Australian Government - Attorney-General's Department

Protective
Security Policy
Framework

Achieving a Just and Secure Society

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Overarching protective security policy statement​

The appropriate application of protective security by government entities ensures the operational environment necessary for the confident and secure conduct of government business. Managing protective security risks proportionately and effectively enables government entities to provide the necessary protection of the Government’s people, information and assets. ​

Overall responsibility for protective security

The Protective Security Policy Framework (PSPF) articulates the Government’s expectation for protective security as a business enabler that allows entities to work together securely in an environment of trust and confidence.

The Attorney-General's Department is responsible for the development and delivery of the PSPF, with all applicable entities required to comply with the mandatory requirements in accordance with their risk environment.

All Commonwealth employees, including contractors, have a collective responsibility to ensure that government resources (people, information and assets) are protected.

Applicability of the Protective Security Policy Framework

The Protective Security Policy Framework (PSPF) applies to non-corporate Commonwealth entities subject to Public Governance, Performance and Accountability Act 2013 (PGPA Act) to the extent consistent with legislation. The PSPF represents better practice for corporate Commonwealth entities and wholly-owned Commonwealth companies under the PGPA Act.

Non-government organisations that access security classified information may be required to enter into a Deed of Agreement to apply relevant parts of the PSPF for that information.

State and territory government agencies that hold or access Commonwealth security classified information apply the PSPF to that information consistent with arrangements agreed between the Commonwealth, States and Territories.

Protective security roles and responsibilities

The accountable authority of a non-corporate Commonwealth entity (Agency Head) is accountable to the responsible Minister for the protection of their organisation’s people, information and assets.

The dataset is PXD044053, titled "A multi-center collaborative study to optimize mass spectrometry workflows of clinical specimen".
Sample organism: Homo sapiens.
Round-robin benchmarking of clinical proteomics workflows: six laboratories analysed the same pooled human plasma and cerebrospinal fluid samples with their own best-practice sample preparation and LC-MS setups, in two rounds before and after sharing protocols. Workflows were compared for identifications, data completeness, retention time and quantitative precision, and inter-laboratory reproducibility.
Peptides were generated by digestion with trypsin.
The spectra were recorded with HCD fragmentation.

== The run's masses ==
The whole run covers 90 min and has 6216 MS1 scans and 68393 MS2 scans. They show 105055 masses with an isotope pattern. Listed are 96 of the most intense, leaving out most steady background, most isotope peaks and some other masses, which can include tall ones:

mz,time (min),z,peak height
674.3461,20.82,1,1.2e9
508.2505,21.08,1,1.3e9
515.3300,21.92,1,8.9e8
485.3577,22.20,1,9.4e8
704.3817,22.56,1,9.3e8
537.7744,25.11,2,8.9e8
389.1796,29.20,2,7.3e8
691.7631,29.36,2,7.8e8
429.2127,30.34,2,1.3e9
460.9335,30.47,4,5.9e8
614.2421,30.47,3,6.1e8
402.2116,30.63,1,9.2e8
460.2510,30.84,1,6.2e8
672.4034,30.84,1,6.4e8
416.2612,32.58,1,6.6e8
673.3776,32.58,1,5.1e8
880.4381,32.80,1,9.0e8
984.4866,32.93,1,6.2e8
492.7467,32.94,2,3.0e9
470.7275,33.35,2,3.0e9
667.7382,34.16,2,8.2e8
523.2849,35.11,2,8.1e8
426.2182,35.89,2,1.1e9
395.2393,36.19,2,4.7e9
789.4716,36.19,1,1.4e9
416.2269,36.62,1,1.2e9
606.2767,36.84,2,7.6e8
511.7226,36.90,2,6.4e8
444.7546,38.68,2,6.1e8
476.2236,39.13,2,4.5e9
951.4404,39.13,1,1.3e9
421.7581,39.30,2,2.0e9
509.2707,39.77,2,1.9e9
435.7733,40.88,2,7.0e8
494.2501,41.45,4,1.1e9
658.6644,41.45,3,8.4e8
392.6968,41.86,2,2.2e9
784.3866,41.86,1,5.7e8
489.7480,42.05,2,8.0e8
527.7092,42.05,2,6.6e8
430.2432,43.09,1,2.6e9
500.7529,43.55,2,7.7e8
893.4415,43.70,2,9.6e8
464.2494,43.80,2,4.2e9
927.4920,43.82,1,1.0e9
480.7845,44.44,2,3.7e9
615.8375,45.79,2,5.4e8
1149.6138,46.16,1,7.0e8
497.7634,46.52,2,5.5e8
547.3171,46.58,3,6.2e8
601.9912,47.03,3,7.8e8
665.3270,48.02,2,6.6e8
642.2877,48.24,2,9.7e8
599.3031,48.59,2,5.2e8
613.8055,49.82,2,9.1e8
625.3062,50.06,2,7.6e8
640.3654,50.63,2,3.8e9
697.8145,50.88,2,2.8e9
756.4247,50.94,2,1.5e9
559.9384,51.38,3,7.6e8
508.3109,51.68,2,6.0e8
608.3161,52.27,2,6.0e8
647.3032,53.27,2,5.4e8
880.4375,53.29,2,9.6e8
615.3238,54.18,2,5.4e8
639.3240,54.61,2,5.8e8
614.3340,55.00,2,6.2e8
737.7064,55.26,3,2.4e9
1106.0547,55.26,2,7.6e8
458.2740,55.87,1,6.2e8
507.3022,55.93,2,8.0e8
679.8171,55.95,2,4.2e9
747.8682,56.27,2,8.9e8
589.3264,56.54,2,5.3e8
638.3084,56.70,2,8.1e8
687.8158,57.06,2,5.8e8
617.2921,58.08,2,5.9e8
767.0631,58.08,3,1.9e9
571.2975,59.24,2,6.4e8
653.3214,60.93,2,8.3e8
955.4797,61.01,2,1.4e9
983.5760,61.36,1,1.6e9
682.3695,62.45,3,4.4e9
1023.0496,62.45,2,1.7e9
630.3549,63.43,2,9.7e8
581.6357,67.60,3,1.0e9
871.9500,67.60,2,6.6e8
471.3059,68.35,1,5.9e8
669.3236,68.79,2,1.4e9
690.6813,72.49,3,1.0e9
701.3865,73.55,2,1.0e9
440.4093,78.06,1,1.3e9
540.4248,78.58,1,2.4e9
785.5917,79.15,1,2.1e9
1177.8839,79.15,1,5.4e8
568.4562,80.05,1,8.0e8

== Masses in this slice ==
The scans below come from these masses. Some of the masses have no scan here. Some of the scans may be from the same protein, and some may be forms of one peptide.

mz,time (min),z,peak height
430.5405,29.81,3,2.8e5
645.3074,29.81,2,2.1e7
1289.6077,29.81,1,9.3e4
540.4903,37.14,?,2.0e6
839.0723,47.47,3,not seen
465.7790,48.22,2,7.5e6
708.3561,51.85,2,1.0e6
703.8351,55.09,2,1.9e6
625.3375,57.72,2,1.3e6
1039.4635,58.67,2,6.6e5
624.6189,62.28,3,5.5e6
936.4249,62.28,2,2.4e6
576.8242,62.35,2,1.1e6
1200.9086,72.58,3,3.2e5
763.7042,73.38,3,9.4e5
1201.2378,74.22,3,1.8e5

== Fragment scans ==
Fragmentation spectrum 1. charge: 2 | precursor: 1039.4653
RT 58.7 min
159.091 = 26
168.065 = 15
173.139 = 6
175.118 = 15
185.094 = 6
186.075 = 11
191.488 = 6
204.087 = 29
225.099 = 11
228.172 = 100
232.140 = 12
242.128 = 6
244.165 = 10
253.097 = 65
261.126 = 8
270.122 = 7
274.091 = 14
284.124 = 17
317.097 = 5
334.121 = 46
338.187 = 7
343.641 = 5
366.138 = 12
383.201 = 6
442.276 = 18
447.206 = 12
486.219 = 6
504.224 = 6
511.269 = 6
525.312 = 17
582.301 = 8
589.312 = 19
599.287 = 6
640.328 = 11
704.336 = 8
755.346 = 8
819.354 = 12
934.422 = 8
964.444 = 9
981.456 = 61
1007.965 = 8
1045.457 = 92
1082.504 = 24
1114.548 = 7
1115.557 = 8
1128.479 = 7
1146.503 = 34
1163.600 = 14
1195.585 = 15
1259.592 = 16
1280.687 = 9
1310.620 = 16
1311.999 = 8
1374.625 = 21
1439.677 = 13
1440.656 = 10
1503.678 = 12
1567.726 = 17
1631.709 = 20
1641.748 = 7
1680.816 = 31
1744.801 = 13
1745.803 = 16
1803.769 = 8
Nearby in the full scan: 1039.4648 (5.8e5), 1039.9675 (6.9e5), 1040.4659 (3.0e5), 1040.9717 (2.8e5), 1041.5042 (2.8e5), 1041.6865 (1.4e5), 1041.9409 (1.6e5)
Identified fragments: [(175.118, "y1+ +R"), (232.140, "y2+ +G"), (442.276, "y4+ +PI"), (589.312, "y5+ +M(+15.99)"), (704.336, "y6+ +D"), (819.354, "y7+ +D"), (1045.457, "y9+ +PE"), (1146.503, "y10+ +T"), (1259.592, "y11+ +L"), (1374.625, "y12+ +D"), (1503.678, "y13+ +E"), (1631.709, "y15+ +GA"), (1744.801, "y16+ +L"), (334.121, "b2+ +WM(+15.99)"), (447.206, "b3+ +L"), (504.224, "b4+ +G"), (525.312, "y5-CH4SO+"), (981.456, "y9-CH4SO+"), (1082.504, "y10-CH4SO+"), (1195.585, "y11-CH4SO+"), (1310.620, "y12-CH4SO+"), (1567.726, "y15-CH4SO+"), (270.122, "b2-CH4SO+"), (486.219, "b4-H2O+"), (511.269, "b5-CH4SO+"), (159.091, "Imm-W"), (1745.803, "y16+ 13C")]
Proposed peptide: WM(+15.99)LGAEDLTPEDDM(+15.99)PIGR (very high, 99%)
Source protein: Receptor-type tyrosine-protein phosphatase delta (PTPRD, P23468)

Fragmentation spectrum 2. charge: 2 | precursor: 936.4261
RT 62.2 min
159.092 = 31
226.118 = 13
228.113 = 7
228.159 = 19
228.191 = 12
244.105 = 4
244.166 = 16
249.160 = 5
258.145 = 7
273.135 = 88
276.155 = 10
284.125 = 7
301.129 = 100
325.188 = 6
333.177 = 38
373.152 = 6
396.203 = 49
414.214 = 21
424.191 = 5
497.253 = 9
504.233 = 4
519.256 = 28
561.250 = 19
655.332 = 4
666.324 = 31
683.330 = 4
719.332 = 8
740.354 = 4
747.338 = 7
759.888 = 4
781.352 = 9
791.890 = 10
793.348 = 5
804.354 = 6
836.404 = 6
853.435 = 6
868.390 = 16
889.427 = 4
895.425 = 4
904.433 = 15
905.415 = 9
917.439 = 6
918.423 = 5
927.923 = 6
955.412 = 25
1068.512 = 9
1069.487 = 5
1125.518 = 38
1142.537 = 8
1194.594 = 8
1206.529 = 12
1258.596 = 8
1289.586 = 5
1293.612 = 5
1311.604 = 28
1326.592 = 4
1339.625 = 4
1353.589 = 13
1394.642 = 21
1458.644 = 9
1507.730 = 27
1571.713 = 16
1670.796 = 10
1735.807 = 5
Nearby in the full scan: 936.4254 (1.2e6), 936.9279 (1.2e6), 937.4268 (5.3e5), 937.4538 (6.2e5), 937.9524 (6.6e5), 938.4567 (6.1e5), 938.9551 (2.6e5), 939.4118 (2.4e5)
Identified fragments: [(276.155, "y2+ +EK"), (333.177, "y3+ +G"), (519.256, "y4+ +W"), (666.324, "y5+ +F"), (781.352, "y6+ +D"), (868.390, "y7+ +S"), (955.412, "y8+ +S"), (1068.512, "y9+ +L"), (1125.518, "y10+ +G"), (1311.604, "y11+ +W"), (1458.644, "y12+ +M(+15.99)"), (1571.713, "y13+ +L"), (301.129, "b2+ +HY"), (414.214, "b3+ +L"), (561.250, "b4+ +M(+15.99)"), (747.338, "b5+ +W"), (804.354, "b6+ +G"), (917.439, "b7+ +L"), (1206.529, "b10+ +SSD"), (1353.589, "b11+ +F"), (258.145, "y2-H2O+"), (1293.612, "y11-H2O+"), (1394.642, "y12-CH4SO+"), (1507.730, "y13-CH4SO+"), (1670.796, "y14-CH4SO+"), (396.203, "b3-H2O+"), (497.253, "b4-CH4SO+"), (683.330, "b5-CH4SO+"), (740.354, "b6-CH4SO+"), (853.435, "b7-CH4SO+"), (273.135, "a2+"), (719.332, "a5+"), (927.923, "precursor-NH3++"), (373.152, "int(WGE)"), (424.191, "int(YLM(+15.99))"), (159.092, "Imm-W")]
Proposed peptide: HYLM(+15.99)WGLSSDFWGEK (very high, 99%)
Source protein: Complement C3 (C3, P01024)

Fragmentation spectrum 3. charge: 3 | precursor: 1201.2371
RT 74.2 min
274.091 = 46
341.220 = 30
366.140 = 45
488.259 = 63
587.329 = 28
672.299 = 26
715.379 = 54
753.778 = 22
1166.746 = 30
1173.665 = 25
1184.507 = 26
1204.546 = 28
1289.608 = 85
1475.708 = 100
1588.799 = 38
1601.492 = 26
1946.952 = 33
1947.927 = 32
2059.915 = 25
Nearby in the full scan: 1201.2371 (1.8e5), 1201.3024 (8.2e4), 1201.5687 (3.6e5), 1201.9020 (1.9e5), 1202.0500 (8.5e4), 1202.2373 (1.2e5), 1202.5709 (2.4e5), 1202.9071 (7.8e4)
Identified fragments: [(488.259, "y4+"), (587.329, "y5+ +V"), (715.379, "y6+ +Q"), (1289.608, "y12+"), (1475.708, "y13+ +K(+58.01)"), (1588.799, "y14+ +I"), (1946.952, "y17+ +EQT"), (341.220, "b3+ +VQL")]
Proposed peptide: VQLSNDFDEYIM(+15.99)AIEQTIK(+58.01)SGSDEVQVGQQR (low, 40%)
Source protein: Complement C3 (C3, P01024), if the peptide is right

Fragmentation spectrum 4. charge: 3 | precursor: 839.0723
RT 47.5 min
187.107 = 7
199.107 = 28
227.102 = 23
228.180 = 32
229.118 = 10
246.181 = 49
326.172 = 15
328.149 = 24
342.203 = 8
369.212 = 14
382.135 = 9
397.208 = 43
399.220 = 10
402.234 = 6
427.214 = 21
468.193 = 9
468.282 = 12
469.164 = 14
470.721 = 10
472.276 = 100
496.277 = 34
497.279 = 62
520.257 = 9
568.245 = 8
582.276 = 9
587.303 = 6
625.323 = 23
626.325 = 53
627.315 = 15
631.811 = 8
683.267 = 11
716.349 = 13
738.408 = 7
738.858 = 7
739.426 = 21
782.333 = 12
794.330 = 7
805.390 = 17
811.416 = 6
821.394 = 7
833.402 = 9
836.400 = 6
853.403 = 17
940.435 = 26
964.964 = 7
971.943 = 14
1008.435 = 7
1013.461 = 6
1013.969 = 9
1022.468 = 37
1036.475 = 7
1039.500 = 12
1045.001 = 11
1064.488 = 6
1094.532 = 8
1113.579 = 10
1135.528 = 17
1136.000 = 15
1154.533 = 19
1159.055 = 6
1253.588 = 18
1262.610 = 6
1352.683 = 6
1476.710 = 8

An Agency Head may, in writing, delegate the operational responsibility of meeting the mandatory requirements of the PSPF to another appropriate person. However, the Agency Head remains ultimately responsible for the management of protective security risk within their organisation.

The following entities provide specialist advice on intelligence, protective security risk and technical standards:

Attorney-General's Department (AGD):

  • administrative responsibility for protective security policy and coordination for the Commonwealth.

Australian Security Intelligence Organisation (ASIO):

  • provides threat information to agencies to inform their protective security settings
  • collects, analyses and advises on matters relating to espionage, foreign interference, politically motivated violence, communal violence, sabotage, attacks on Australia's defence system, and serious threats to Australia's territorial and border integrity.

ASIO—T4 Protective Security (ASIO-T4):

  • provides advice to Australian Government agencies on protective security, risk assessment, evaluation of physica​l security products and physical security reviews
  • conducts security risk reviews, technical surveillance counter measures and certification of all sites storing TOP SECRET information.

Australian Signals Directorate (ASD):

  • develops and maintains the Information Security Manual (ISM - the Australian Government ICT security policy)
  • provides advice on cyber security and threats to Australian Government.

Australian Federal Police (AFP):

  • investigates and enforces Commonwealth criminal law (including national security and fraud related issues)
  • provides protective and custodial services in areas of special importance or sensitivity on a fee for service basis.

Australian Government Security Vetting Agency (AGSVA):

  • process, assess and grant security clearances for the Australian Government
  • manage reports of changes in circumstances
  • review existing clearances to assess a clearance subject's ongoing need and suitability to hold a security clearance.

Authorised vetting agencies:

  • authorised to make clearance decisions to meet their own agency business needs only
  • conduct scheduled reviews of clearance holders’ suitability
  • conduct unscheduled reviews in accordance with changing risk factors.

Only AGSVA and authorised vetting agencies can make security vetting decisions.


Department of Foreign Affairs and Trade (DFAT):  

  • provides advice on overseas security standards.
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